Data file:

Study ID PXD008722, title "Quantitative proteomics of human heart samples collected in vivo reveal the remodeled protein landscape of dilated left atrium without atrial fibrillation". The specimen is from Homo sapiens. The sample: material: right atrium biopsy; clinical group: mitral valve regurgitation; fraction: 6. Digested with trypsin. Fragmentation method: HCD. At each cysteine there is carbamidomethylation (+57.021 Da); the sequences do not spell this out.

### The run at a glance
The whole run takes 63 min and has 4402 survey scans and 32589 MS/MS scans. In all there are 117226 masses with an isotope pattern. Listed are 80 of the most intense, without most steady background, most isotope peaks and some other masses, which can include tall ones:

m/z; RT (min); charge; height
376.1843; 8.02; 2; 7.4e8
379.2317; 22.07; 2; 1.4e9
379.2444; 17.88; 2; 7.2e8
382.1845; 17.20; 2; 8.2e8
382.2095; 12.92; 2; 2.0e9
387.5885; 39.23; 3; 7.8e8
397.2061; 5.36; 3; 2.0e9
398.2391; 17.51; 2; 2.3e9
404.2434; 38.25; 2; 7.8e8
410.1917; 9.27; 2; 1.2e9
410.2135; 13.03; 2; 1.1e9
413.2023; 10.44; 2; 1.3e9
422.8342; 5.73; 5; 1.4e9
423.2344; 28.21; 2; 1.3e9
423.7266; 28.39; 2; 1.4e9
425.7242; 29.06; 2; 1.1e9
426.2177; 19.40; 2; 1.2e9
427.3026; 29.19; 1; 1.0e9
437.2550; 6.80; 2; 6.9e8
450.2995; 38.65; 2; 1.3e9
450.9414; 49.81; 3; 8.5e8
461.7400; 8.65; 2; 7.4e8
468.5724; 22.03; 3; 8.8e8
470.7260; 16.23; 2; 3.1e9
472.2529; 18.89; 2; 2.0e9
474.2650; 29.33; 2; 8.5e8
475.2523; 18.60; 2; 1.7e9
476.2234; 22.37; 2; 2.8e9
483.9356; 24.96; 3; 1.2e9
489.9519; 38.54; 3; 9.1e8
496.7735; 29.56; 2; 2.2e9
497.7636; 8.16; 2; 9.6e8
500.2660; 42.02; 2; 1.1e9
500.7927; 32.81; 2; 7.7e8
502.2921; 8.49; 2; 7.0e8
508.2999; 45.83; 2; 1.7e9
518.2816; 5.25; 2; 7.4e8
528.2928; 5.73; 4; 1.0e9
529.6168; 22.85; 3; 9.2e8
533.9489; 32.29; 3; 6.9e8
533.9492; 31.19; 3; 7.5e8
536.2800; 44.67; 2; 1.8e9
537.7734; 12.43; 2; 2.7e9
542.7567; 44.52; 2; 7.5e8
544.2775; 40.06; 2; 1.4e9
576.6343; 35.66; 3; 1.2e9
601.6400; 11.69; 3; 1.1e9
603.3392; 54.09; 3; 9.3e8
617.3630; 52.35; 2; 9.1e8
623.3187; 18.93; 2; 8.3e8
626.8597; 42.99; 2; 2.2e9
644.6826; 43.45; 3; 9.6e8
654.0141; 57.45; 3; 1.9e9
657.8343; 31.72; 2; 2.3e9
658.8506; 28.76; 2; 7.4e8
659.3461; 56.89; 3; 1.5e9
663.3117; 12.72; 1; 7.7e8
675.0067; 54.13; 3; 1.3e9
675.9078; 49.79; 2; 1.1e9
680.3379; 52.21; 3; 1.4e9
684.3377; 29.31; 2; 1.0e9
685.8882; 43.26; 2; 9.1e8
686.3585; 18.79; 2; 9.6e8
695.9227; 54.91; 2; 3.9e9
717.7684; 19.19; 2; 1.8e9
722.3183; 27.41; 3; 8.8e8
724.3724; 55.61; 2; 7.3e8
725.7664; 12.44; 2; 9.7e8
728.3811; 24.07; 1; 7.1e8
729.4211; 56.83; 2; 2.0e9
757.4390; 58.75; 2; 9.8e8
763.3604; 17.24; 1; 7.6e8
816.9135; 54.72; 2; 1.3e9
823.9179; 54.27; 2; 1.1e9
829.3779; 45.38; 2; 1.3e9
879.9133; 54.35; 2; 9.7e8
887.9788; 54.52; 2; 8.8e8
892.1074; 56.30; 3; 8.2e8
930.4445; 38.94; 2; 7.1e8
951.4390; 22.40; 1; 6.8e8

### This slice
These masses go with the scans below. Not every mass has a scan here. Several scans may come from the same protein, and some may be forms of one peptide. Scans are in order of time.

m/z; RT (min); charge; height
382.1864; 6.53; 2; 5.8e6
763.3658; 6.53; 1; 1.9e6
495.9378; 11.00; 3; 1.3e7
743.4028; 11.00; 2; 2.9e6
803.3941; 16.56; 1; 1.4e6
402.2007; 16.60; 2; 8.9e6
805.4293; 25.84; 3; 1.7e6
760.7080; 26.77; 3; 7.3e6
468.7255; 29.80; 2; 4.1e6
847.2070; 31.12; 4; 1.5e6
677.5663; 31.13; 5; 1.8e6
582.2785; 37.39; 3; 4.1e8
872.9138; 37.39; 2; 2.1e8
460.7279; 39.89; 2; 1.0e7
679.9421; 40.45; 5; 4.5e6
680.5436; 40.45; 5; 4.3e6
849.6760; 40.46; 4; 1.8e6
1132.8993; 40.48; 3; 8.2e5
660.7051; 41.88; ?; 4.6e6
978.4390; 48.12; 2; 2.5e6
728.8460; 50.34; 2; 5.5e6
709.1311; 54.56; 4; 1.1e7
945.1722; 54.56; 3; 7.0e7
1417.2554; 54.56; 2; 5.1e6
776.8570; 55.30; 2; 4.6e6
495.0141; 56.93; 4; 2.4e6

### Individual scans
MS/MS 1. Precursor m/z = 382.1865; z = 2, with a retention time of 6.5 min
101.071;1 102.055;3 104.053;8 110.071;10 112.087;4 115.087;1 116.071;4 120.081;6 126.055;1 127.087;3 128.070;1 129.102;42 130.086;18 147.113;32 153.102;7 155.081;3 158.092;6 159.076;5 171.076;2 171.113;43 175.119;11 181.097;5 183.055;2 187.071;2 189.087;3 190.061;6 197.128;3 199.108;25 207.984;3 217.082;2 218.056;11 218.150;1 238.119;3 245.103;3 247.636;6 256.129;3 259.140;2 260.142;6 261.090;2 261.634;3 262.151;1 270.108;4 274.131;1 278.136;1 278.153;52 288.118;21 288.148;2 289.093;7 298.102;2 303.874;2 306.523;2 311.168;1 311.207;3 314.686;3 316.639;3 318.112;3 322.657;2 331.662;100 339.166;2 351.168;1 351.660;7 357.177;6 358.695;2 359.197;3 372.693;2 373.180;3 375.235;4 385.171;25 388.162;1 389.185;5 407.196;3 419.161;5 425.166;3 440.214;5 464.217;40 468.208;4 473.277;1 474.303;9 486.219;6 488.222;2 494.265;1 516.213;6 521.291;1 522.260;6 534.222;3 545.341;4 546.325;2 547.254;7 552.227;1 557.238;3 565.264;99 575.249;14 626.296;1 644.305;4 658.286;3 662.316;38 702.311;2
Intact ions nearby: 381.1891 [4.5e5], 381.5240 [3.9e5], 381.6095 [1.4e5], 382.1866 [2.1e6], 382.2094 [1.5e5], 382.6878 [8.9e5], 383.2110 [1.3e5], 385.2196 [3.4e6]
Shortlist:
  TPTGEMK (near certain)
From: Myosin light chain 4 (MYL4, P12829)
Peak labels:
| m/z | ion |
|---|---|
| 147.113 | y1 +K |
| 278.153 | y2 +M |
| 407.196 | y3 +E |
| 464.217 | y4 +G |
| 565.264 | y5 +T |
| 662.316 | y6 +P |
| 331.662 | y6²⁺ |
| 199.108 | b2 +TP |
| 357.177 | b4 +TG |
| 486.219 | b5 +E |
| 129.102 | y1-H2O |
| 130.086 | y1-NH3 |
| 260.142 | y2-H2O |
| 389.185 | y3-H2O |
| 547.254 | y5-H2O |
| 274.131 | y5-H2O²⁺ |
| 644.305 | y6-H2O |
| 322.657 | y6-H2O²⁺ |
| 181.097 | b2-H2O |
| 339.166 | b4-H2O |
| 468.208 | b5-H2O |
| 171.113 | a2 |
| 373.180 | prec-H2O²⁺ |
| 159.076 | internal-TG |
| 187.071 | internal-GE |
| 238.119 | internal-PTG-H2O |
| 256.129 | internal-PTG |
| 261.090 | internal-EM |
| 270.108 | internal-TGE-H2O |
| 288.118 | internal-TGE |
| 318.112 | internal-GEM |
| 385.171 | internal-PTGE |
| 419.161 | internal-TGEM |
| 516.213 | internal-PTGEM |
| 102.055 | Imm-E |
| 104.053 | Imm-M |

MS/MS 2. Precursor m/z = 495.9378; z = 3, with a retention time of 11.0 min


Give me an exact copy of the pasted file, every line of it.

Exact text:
Study ID PXD008722, title "Quantitative proteomics of human heart samples collected in vivo reveal the remodeled protein landscape of dilated left atrium without atrial fibrillation". The specimen is from Homo sapiens. The sample: material: right atrium biopsy; clinical group: mitral valve regurgitation; fraction: 6. Digested with trypsin. Fragmentation method: HCD. At each cysteine there is carbamidomethylation (+57.021 Da); the sequences do not spell this out.

### The run at a glance
The whole run takes 63 min and has 4402 survey scans and 32589 MS/MS scans. In all there are 117226 masses with an isotope pattern. Listed are 80 of the most intense, without most steady background, most isotope peaks and some other masses, which can include tall ones:

m/z; RT (min); charge; height
376.1843; 8.02; 2; 7.4e8
379.2317; 22.07; 2; 1.4e9
379.2444; 17.88; 2; 7.2e8
382.1845; 17.20; 2; 8.2e8
382.2095; 12.92; 2; 2.0e9
387.5885; 39.23; 3; 7.8e8
397.2061; 5.36; 3; 2.0e9
398.2391; 17.51; 2; 2.3e9
404.2434; 38.25; 2; 7.8e8
410.1917; 9.27; 2; 1.2e9
410.2135; 13.03; 2; 1.1e9
413.2023; 10.44; 2; 1.3e9
422.8342; 5.73; 5; 1.4e9
423.2344; 28.21; 2; 1.3e9
423.7266; 28.39; 2; 1.4e9
425.7242; 29.06; 2; 1.1e9
426.2177; 19.40; 2; 1.2e9
427.3026; 29.19; 1; 1.0e9
437.2550; 6.80; 2; 6.9e8
450.2995; 38.65; 2; 1.3e9
450.9414; 49.81; 3; 8.5e8
461.7400; 8.65; 2; 7.4e8
468.5724; 22.03; 3; 8.8e8
470.7260; 16.23; 2; 3.1e9
472.2529; 18.89; 2; 2.0e9
474.2650; 29.33; 2; 8.5e8
475.2523; 18.60; 2; 1.7e9
476.2234; 22.37; 2; 2.8e9
483.9356; 24.96; 3; 1.2e9
489.9519; 38.54; 3; 9.1e8
496.7735; 29.56; 2; 2.2e9
497.7636; 8.16; 2; 9.6e8
500.2660; 42.02; 2; 1.1e9
500.7927; 32.81; 2; 7.7e8
502.2921; 8.49; 2; 7.0e8
508.2999; 45.83; 2; 1.7e9
518.2816; 5.25; 2; 7.4e8
528.2928; 5.73; 4; 1.0e9
529.6168; 22.85; 3; 9.2e8
533.9489; 32.29; 3; 6.9e8
533.9492; 31.19; 3; 7.5e8
536.2800; 44.67; 2; 1.8e9
537.7734; 12.43; 2; 2.7e9
542.7567; 44.52; 2; 7.5e8
544.2775; 40.06; 2; 1.4e9
576.6343; 35.66; 3; 1.2e9
601.6400; 11.69; 3; 1.1e9
603.3392; 54.09; 3; 9.3e8
617.3630; 52.35; 2; 9.1e8
623.3187; 18.93; 2; 8.3e8
626.8597; 42.99; 2; 2.2e9
644.6826; 43.45; 3; 9.6e8
654.0141; 57.45; 3; 1.9e9
657.8343; 31.72; 2; 2.3e9
658.8506; 28.76; 2; 7.4e8
659.3461; 56.89; 3; 1.5e9
663.3117; 12.72; 1; 7.7e8
675.0067; 54.13; 3; 1.3e9
675.9078; 49.79; 2; 1.1e9
680.3379; 52.21; 3; 1.4e9
684.3377; 29.31; 2; 1.0e9
685.8882; 43.26; 2; 9.1e8
686.3585; 18.79; 2; 9.6e8
695.9227; 54.91; 2; 3.9e9
717.7684; 19.19; 2; 1.8e9
722.3183; 27.41; 3; 8.8e8
724.3724; 55.61; 2; 7.3e8
725.7664; 12.44; 2; 9.7e8
728.3811; 24.07; 1; 7.1e8
729.4211; 56.83; 2; 2.0e9
757.4390; 58.75; 2; 9.8e8
763.3604; 17.24; 1; 7.6e8
816.9135; 54.72; 2; 1.3e9
823.9179; 54.27; 2; 1.1e9
829.3779; 45.38; 2; 1.3e9
879.9133; 54.35; 2; 9.7e8
887.9788; 54.52; 2; 8.8e8
892.1074; 56.30; 3; 8.2e8
930.4445; 38.94; 2; 7.1e8
951.4390; 22.40; 1; 6.8e8

### This slice
These masses go with the scans below. Not every mass has a scan here. Several scans may come from the same protein, and some may be forms of one peptide. Scans are in order of time.

m/z; RT (min); charge; height
382.1864; 6.53; 2; 5.8e6
763.3658; 6.53; 1; 1.9e6
495.9378; 11.00; 3; 1.3e7
743.4028; 11.00; 2; 2.9e6
803.3941; 16.56; 1; 1.4e6
402.2007; 16.60; 2; 8.9e6
805.4293; 25.84; 3; 1.7e6
760.7080; 26.77; 3; 7.3e6
468.7255; 29.80; 2; 4.1e6
847.2070; 31.12; 4; 1.5e6
677.5663; 31.13; 5; 1.8e6
582.2785; 37.39; 3; 4.1e8
872.9138; 37.39; 2; 2.1e8
460.7279; 39.89; 2; 1.0e7
679.9421; 40.45; 5; 4.5e6
680.5436; 40.45; 5; 4.3e6
849.6760; 40.46; 4; 1.8e6
1132.8993; 40.48; 3; 8.2e5
660.7051; 41.88; ?; 4.6e6
978.4390; 48.12; 2; 2.5e6
728.8460; 50.34; 2; 5.5e6
709.1311; 54.56; 4; 1.1e7
945.1722; 54.56; 3; 7.0e7
1417.2554; 54.56; 2; 5.1e6
776.8570; 55.30; 2; 4.6e6
495.0141; 56.93; 4; 2.4e6

### Individual scans
MS/MS 1. Precursor m/z = 382.1865; z = 2, with a retention time of 6.5 min
101.071;1 102.055;3 104.053;8 110.071;10 112.087;4 115.087;1 116.071;4 120.081;6 126.055;1 127.087;3 128.070;1 129.102;42 130.086;18 147.113;32 153.102;7 155.081;3 158.092;6 159.076;5 171.076;2 171.113;43 175.119;11 181.097;5 183.055;2 187.071;2 189.087;3 190.061;6 197.128;3 199.108;25 207.984;3 217.082;2 218.056;11 218.150;1 238.119;3 245.103;3 247.636;6 256.129;3 259.140;2 260.142;6 261.090;2 261.634;3 262.151;1 270.108;4 274.131;1 278.136;1 278.153;52 288.118;21 288.148;2 289.093;7 298.102;2 303.874;2 306.523;2 311.168;1 311.207;3 314.686;3 316.639;3 318.112;3 322.657;2 331.662;100 339.166;2 351.168;1 351.660;7 357.177;6 358.695;2 359.197;3 372.693;2 373.180;3 375.235;4 385.171;25 388.162;1 389.185;5 407.196;3 419.161;5 425.166;3 440.214;5 464.217;40 468.208;4 473.277;1 474.303;9 486.219;6 488.222;2 494.265;1 516.213;6 521.291;1 522.260;6 534.222;3 545.341;4 546.325;2 547.254;7 552.227;1 557.238;3 565.264;99 575.249;14 626.296;1 644.305;4 658.286;3 662.316;38 702.311;2
Intact ions nearby: 381.1891 [4.5e5], 381.5240 [3.9e5], 381.6095 [1.4e5], 382.1866 [2.1e6], 382.2094 [1.5e5], 382.6878 [8.9e5], 383.2110 [1.3e5], 385.2196 [3.4e6]
Shortlist:
  TPTGEMK (near certain)
From: Myosin light chain 4 (MYL4, P12829)
Peak labels:
| m/z | ion |
|---|---|
| 147.113 | y1 +K |
| 278.153 | y2 +M |
| 407.196 | y3 +E |
| 464.217 | y4 +G |
| 565.264 | y5 +T |
| 662.316 | y6 +P |
| 331.662 | y6²⁺ |
| 199.108 | b2 +TP |
| 357.177 | b4 +TG |
| 486.219 | b5 +E |
| 129.102 | y1-H2O |
| 130.086 | y1-NH3 |
| 260.142 | y2-H2O |
| 389.185 | y3-H2O |
| 547.254 | y5-H2O |
| 274.131 | y5-H2O²⁺ |
| 644.305 | y6-H2O |
| 322.657 | y6-H2O²⁺ |
| 181.097 | b2-H2O |
| 339.166 | b4-H2O |
| 468.208 | b5-H2O |
| 171.113 | a2 |
| 373.180 | prec-H2O²⁺ |
| 159.076 | internal-TG |
| 187.071 | internal-GE |
| 238.119 | internal-PTG-H2O |
| 256.129 | internal-PTG |
| 261.090 | internal-EM |
| 270.108 | internal-TGE-H2O |
| 288.118 | internal-TGE |
| 318.112 | internal-GEM |
| 385.171 | internal-PTGE |
| 419.161 | internal-TGEM |
| 516.213 | internal-PTGEM |
| 102.055 | Imm-E |
| 104.053 | Imm-M |

MS/MS 2. Precursor m/z = 495.9378; z = 3, with a retention time of 11.0 min